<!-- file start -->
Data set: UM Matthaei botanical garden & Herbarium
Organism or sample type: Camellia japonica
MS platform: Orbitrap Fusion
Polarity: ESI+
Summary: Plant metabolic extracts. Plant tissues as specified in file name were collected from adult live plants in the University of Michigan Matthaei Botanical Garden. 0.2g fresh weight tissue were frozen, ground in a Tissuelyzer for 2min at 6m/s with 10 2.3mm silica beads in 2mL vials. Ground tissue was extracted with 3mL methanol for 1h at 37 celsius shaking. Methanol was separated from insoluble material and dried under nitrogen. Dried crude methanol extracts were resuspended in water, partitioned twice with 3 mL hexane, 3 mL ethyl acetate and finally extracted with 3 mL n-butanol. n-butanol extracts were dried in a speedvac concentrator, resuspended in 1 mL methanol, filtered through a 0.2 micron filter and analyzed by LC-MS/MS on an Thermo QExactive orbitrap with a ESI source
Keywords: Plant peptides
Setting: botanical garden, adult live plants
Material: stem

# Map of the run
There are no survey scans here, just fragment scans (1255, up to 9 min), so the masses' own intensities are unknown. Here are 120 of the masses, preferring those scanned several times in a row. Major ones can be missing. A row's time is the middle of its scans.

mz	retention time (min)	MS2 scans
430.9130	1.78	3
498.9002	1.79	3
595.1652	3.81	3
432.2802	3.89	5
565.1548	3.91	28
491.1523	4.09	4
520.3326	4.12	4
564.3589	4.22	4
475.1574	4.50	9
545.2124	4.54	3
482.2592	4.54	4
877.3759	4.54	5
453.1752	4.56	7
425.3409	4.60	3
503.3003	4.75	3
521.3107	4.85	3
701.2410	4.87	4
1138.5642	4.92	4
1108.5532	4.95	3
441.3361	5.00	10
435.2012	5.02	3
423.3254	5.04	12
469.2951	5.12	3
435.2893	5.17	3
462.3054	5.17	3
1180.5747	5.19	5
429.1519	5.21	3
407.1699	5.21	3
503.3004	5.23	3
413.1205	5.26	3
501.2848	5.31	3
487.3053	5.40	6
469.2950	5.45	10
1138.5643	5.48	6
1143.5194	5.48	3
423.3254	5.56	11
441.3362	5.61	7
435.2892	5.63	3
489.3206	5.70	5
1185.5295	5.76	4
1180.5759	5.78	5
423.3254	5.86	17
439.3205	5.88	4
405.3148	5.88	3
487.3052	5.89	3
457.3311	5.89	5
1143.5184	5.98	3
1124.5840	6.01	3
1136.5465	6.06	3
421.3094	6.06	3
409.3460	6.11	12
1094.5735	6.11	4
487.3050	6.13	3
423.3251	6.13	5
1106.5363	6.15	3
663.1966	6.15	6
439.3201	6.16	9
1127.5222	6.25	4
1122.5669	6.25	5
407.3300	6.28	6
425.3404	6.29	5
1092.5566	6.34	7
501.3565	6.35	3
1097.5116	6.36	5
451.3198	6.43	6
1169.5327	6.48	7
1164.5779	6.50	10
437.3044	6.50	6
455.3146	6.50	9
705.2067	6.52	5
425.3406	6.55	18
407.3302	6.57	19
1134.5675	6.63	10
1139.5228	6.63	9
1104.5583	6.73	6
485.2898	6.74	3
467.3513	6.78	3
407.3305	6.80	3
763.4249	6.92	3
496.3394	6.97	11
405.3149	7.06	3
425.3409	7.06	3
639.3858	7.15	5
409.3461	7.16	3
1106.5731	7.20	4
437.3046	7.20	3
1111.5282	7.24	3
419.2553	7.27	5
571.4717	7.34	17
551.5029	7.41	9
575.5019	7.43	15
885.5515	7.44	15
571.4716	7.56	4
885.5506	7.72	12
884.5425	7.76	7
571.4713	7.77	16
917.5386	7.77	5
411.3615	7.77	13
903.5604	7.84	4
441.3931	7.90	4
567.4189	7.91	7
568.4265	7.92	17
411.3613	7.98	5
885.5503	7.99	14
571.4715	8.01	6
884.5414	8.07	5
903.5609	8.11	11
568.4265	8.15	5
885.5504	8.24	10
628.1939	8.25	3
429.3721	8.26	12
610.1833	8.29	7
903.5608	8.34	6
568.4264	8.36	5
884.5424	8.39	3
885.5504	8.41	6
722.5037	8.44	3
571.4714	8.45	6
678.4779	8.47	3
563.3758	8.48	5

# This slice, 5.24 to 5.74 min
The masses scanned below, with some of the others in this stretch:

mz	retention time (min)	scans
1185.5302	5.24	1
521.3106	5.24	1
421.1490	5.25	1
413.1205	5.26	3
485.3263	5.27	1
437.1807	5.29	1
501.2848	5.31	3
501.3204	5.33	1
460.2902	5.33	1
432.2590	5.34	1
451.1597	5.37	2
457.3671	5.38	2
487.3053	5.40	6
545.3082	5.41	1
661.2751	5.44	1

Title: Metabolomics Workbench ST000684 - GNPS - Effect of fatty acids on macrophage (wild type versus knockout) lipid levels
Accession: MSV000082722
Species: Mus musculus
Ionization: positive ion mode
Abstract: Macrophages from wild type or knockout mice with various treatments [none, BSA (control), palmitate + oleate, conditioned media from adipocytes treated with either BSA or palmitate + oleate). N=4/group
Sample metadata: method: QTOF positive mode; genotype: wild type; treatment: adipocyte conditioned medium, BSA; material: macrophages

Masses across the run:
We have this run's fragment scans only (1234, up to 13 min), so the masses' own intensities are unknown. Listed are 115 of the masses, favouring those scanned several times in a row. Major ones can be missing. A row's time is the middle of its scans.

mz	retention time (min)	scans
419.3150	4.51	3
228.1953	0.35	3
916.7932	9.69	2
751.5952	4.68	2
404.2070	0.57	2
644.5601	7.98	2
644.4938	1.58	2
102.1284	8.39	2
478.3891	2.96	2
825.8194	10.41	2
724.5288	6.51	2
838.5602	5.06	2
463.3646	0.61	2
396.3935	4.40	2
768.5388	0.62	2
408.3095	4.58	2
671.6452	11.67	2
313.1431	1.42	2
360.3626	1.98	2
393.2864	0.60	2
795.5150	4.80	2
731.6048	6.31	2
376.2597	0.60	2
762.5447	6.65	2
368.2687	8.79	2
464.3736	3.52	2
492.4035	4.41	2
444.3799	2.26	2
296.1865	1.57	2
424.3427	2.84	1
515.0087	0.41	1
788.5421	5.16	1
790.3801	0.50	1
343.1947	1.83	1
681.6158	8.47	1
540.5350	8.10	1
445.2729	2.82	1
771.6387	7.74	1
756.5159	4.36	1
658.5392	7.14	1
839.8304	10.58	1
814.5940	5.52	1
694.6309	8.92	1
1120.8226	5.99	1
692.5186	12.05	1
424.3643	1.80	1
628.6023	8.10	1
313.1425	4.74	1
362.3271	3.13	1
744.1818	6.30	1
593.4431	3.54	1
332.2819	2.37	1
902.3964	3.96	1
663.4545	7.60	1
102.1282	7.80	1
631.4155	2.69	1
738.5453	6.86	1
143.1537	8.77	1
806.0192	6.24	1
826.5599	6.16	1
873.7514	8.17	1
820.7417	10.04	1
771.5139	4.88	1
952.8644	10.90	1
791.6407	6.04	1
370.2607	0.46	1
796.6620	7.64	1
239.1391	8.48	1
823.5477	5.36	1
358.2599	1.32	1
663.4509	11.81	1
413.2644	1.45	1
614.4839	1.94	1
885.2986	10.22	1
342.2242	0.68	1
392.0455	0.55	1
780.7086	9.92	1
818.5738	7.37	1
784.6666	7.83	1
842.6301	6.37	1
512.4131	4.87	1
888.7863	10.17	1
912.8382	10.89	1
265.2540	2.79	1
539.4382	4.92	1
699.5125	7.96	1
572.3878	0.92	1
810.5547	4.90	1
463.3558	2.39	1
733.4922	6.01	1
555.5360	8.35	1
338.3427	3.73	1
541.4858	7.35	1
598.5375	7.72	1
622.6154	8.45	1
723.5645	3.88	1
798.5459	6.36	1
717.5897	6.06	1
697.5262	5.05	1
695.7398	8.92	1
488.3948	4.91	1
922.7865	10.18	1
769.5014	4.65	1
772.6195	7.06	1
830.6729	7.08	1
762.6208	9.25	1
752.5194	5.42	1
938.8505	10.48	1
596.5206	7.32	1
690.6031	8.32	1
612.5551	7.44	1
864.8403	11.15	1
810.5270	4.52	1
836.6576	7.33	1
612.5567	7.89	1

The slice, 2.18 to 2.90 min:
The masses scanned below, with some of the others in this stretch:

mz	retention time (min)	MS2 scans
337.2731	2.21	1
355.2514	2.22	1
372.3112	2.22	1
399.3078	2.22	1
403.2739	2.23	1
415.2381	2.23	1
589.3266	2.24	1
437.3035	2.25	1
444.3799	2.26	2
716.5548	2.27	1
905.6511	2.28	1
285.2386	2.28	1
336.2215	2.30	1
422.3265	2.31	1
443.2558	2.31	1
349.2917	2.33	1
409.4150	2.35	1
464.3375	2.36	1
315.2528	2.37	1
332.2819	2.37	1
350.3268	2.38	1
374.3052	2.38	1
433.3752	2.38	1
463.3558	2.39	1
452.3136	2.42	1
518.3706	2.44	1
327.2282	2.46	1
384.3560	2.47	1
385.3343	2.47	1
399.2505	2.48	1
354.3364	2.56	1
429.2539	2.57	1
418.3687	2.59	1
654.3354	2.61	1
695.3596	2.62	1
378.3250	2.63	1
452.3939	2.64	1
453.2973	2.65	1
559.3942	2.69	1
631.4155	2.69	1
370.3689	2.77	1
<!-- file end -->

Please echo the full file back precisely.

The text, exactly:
Data set: UM Matthaei botanical garden & Herbarium
Organism or sample type: Camellia japonica
MS platform: Orbitrap Fusion
Polarity: ESI+
Summary: Plant metabolic extracts. Plant tissues as specified in file name were collected from adult live plants in the University of Michigan Matthaei Botanical Garden. 0.2g fresh weight tissue were frozen, ground in a Tissuelyzer for 2min at 6m/s with 10 2.3mm silica beads in 2mL vials. Ground tissue was extracted with 3mL methanol for 1h at 37 celsius shaking. Methanol was separated from insoluble material and dried under nitrogen. Dried crude methanol extracts were resuspended in water, partitioned twice with 3 mL hexane, 3 mL ethyl acetate and finally extracted with 3 mL n-butanol. n-butanol extracts were dried in a speedvac concentrator, resuspended in 1 mL methanol, filtered through a 0.2 micron filter and analyzed by LC-MS/MS on an Thermo QExactive orbitrap with a ESI source
Keywords: Plant peptides
Setting: botanical garden, adult live plants
Material: stem

# Map of the run
There are no survey scans here, just fragment scans (1255, up to 9 min), so the masses' own intensities are unknown. Here are 120 of the masses, preferring those scanned several times in a row. Major ones can be missing. A row's time is the middle of its scans.

mz	retention time (min)	MS2 scans
430.9130	1.78	3
498.9002	1.79	3
595.1652	3.81	3
432.2802	3.89	5
565.1548	3.91	28
491.1523	4.09	4
520.3326	4.12	4
564.3589	4.22	4
475.1574	4.50	9
545.2124	4.54	3
482.2592	4.54	4
877.3759	4.54	5
453.1752	4.56	7
425.3409	4.60	3
503.3003	4.75	3
521.3107	4.85	3
701.2410	4.87	4
1138.5642	4.92	4
1108.5532	4.95	3
441.3361	5.00	10
435.2012	5.02	3
423.3254	5.04	12
469.2951	5.12	3
435.2893	5.17	3
462.3054	5.17	3
1180.5747	5.19	5
429.1519	5.21	3
407.1699	5.21	3
503.3004	5.23	3
413.1205	5.26	3
501.2848	5.31	3
487.3053	5.40	6
469.2950	5.45	10
1138.5643	5.48	6
1143.5194	5.48	3
423.3254	5.56	11
441.3362	5.61	7
435.2892	5.63	3
489.3206	5.70	5
1185.5295	5.76	4
1180.5759	5.78	5
423.3254	5.86	17
439.3205	5.88	4
405.3148	5.88	3
487.3052	5.89	3
457.3311	5.89	5
1143.5184	5.98	3
1124.5840	6.01	3
1136.5465	6.06	3
421.3094	6.06	3
409.3460	6.11	12
1094.5735	6.11	4
487.3050	6.13	3
423.3251	6.13	5
1106.5363	6.15	3
663.1966	6.15	6
439.3201	6.16	9
1127.5222	6.25	4
1122.5669	6.25	5
407.3300	6.28	6
425.3404	6.29	5
1092.5566	6.34	7
501.3565	6.35	3
1097.5116	6.36	5
451.3198	6.43	6
1169.5327	6.48	7
1164.5779	6.50	10
437.3044	6.50	6
455.3146	6.50	9
705.2067	6.52	5
425.3406	6.55	18
407.3302	6.57	19
1134.5675	6.63	10
1139.5228	6.63	9
1104.5583	6.73	6
485.2898	6.74	3
467.3513	6.78	3
407.3305	6.80	3
763.4249	6.92	3
496.3394	6.97	11
405.3149	7.06	3
425.3409	7.06	3
639.3858	7.15	5
409.3461	7.16	3
1106.5731	7.20	4
437.3046	7.20	3
1111.5282	7.24	3
419.2553	7.27	5
571.4717	7.34	17
551.5029	7.41	9
575.5019	7.43	15
885.5515	7.44	15
571.4716	7.56	4
885.5506	7.72	12
884.5425	7.76	7
571.4713	7.77	16
917.5386	7.77	5
411.3615	7.77	13
903.5604	7.84	4
441.3931	7.90	4
567.4189	7.91	7
568.4265	7.92	17
411.3613	7.98	5
885.5503	7.99	14
571.4715	8.01	6
884.5414	8.07	5
903.5609	8.11	11
568.4265	8.15	5
885.5504	8.24	10
628.1939	8.25	3
429.3721	8.26	12
610.1833	8.29	7
903.5608	8.34	6
568.4264	8.36	5
884.5424	8.39	3
885.5504	8.41	6
722.5037	8.44	3
571.4714	8.45	6
678.4779	8.47	3
563.3758	8.48	5

# This slice, 5.24 to 5.74 min
The masses scanned below, with some of the others in this stretch:

mz	retention time (min)	scans
1185.5302	5.24	1
521.3106	5.24	1
421.1490	5.25	1
413.1205	5.26	3
485.3263	5.27	1
437.1807	5.29	1
501.2848	5.31	3
501.3204	5.33	1
460.2902	5.33	1
432.2590	5.34	1
451.1597	5.37	2
457.3671	5.38	2
487.3053	5.40	6
545.3082	5.41	1
661.2751	5.44	1

Title: Metabolomics Workbench ST000684 - GNPS - Effect of fatty acids on macrophage (wild type versus knockout) lipid levels
Accession: MSV000082722
Species: Mus musculus
Ionization: positive ion mode
Abstract: Macrophages from wild type or knockout mice with various treatments [none, BSA (control), palmitate + oleate, conditioned media from adipocytes treated with either BSA or palmitate + oleate). N=4/group
Sample metadata: method: QTOF positive mode; genotype: wild type; treatment: adipocyte conditioned medium, BSA; material: macrophages

Masses across the run:
We have this run's fragment scans only (1234, up to 13 min), so the masses' own intensities are unknown. Listed are 115 of the masses, favouring those scanned several times in a row. Major ones can be missing. A row's time is the middle of its scans.

mz	retention time (min)	scans
419.3150	4.51	3
228.1953	0.35	3
916.7932	9.69	2
751.5952	4.68	2
404.2070	0.57	2
644.5601	7.98	2
644.4938	1.58	2
102.1284	8.39	2
478.3891	2.96	2
825.8194	10.41	2
724.5288	6.51	2
838.5602	5.06	2
463.3646	0.61	2
396.3935	4.40	2
768.5388	0.62	2
408.3095	4.58	2
671.6452	11.67	2
313.1431	1.42	2
360.3626	1.98	2
393.2864	0.60	2
795.5150	4.80	2
731.6048	6.31	2
376.2597	0.60	2
762.5447	6.65	2
368.2687	8.79	2
464.3736	3.52	2
492.4035	4.41	2
444.3799	2.26	2
296.1865	1.57	2
424.3427	2.84	1
515.0087	0.41	1
788.5421	5.16	1
790.3801	0.50	1
343.1947	1.83	1
681.6158	8.47	1
540.5350	8.10	1
445.2729	2.82	1
771.6387	7.74	1
756.5159	4.36	1
658.5392	7.14	1
839.8304	10.58	1
814.5940	5.52	1
694.6309	8.92	1
1120.8226	5.99	1
692.5186	12.05	1
424.3643	1.80	1
628.6023	8.10	1
313.1425	4.74	1
362.3271	3.13	1
744.1818	6.30	1
593.4431	3.54	1
332.2819	2.37	1
902.3964	3.96	1
663.4545	7.60	1
102.1282	7.80	1
631.4155	2.69	1
738.5453	6.86	1
143.1537	8.77	1
806.0192	6.24	1
826.5599	6.16	1
873.7514	8.17	1
820.7417	10.04	1
771.5139	4.88	1
952.8644	10.90	1
791.6407	6.04	1
370.2607	0.46	1
796.6620	7.64	1
239.1391	8.48	1
823.5477	5.36	1
358.2599	1.32	1
663.4509	11.81	1
413.2644	1.45	1
614.4839	1.94	1
885.2986	10.22	1
342.2242	0.68	1
392.0455	0.55	1
780.7086	9.92	1
818.5738	7.37	1
784.6666	7.83	1
842.6301	6.37	1
512.4131	4.87	1
888.7863	10.17	1
912.8382	10.89	1
265.2540	2.79	1
539.4382	4.92	1
699.5125	7.96	1
572.3878	0.92	1
810.5547	4.90	1
463.3558	2.39	1
733.4922	6.01	1
555.5360	8.35	1
338.3427	3.73	1
541.4858	7.35	1
598.5375	7.72	1
622.6154	8.45	1
723.5645	3.88	1
798.5459	6.36	1
717.5897	6.06	1
697.5262	5.05	1
695.7398	8.92	1
488.3948	4.91	1
922.7865	10.18	1
769.5014	4.65	1
772.6195	7.06	1
830.6729	7.08	1
762.6208	9.25	1
752.5194	5.42	1
938.8505	10.48	1
596.5206	7.32	1
690.6031	8.32	1
612.5551	7.44	1
864.8403	11.15	1
810.5270	4.52	1
836.6576	7.33	1
612.5567	7.89	1

The slice, 2.18 to 2.90 min:
The masses scanned below, with some of the others in this stretch:

mz	retention time (min)	MS2 scans
337.2731	2.21	1
355.2514	2.22	1
372.3112	2.22	1
399.3078	2.22	1
403.2739	2.23	1
415.2381	2.23	1
589.3266	2.24	1
437.3035	2.25	1
444.3799	2.26	2
716.5548	2.27	1
905.6511	2.28	1
285.2386	2.28	1
336.2215	2.30	1
422.3265	2.31	1
443.2558	2.31	1
349.2917	2.33	1
409.4150	2.35	1
464.3375	2.36	1
315.2528	2.37	1
332.2819	2.37	1
350.3268	2.38	1
374.3052	2.38	1
433.3752	2.38	1
463.3558	2.39	1
452.3136	2.42	1
518.3706	2.44	1
327.2282	2.46	1
384.3560	2.47	1
385.3343	2.47	1
399.2505	2.48	1
354.3364	2.56	1
429.2539	2.57	1
418.3687	2.59	1
654.3354	2.61	1
695.3596	2.62	1
378.3250	2.63	1
452.3939	2.64	1
453.2973	2.65	1
559.3942	2.69	1
631.4155	2.69	1
370.3689	2.77	1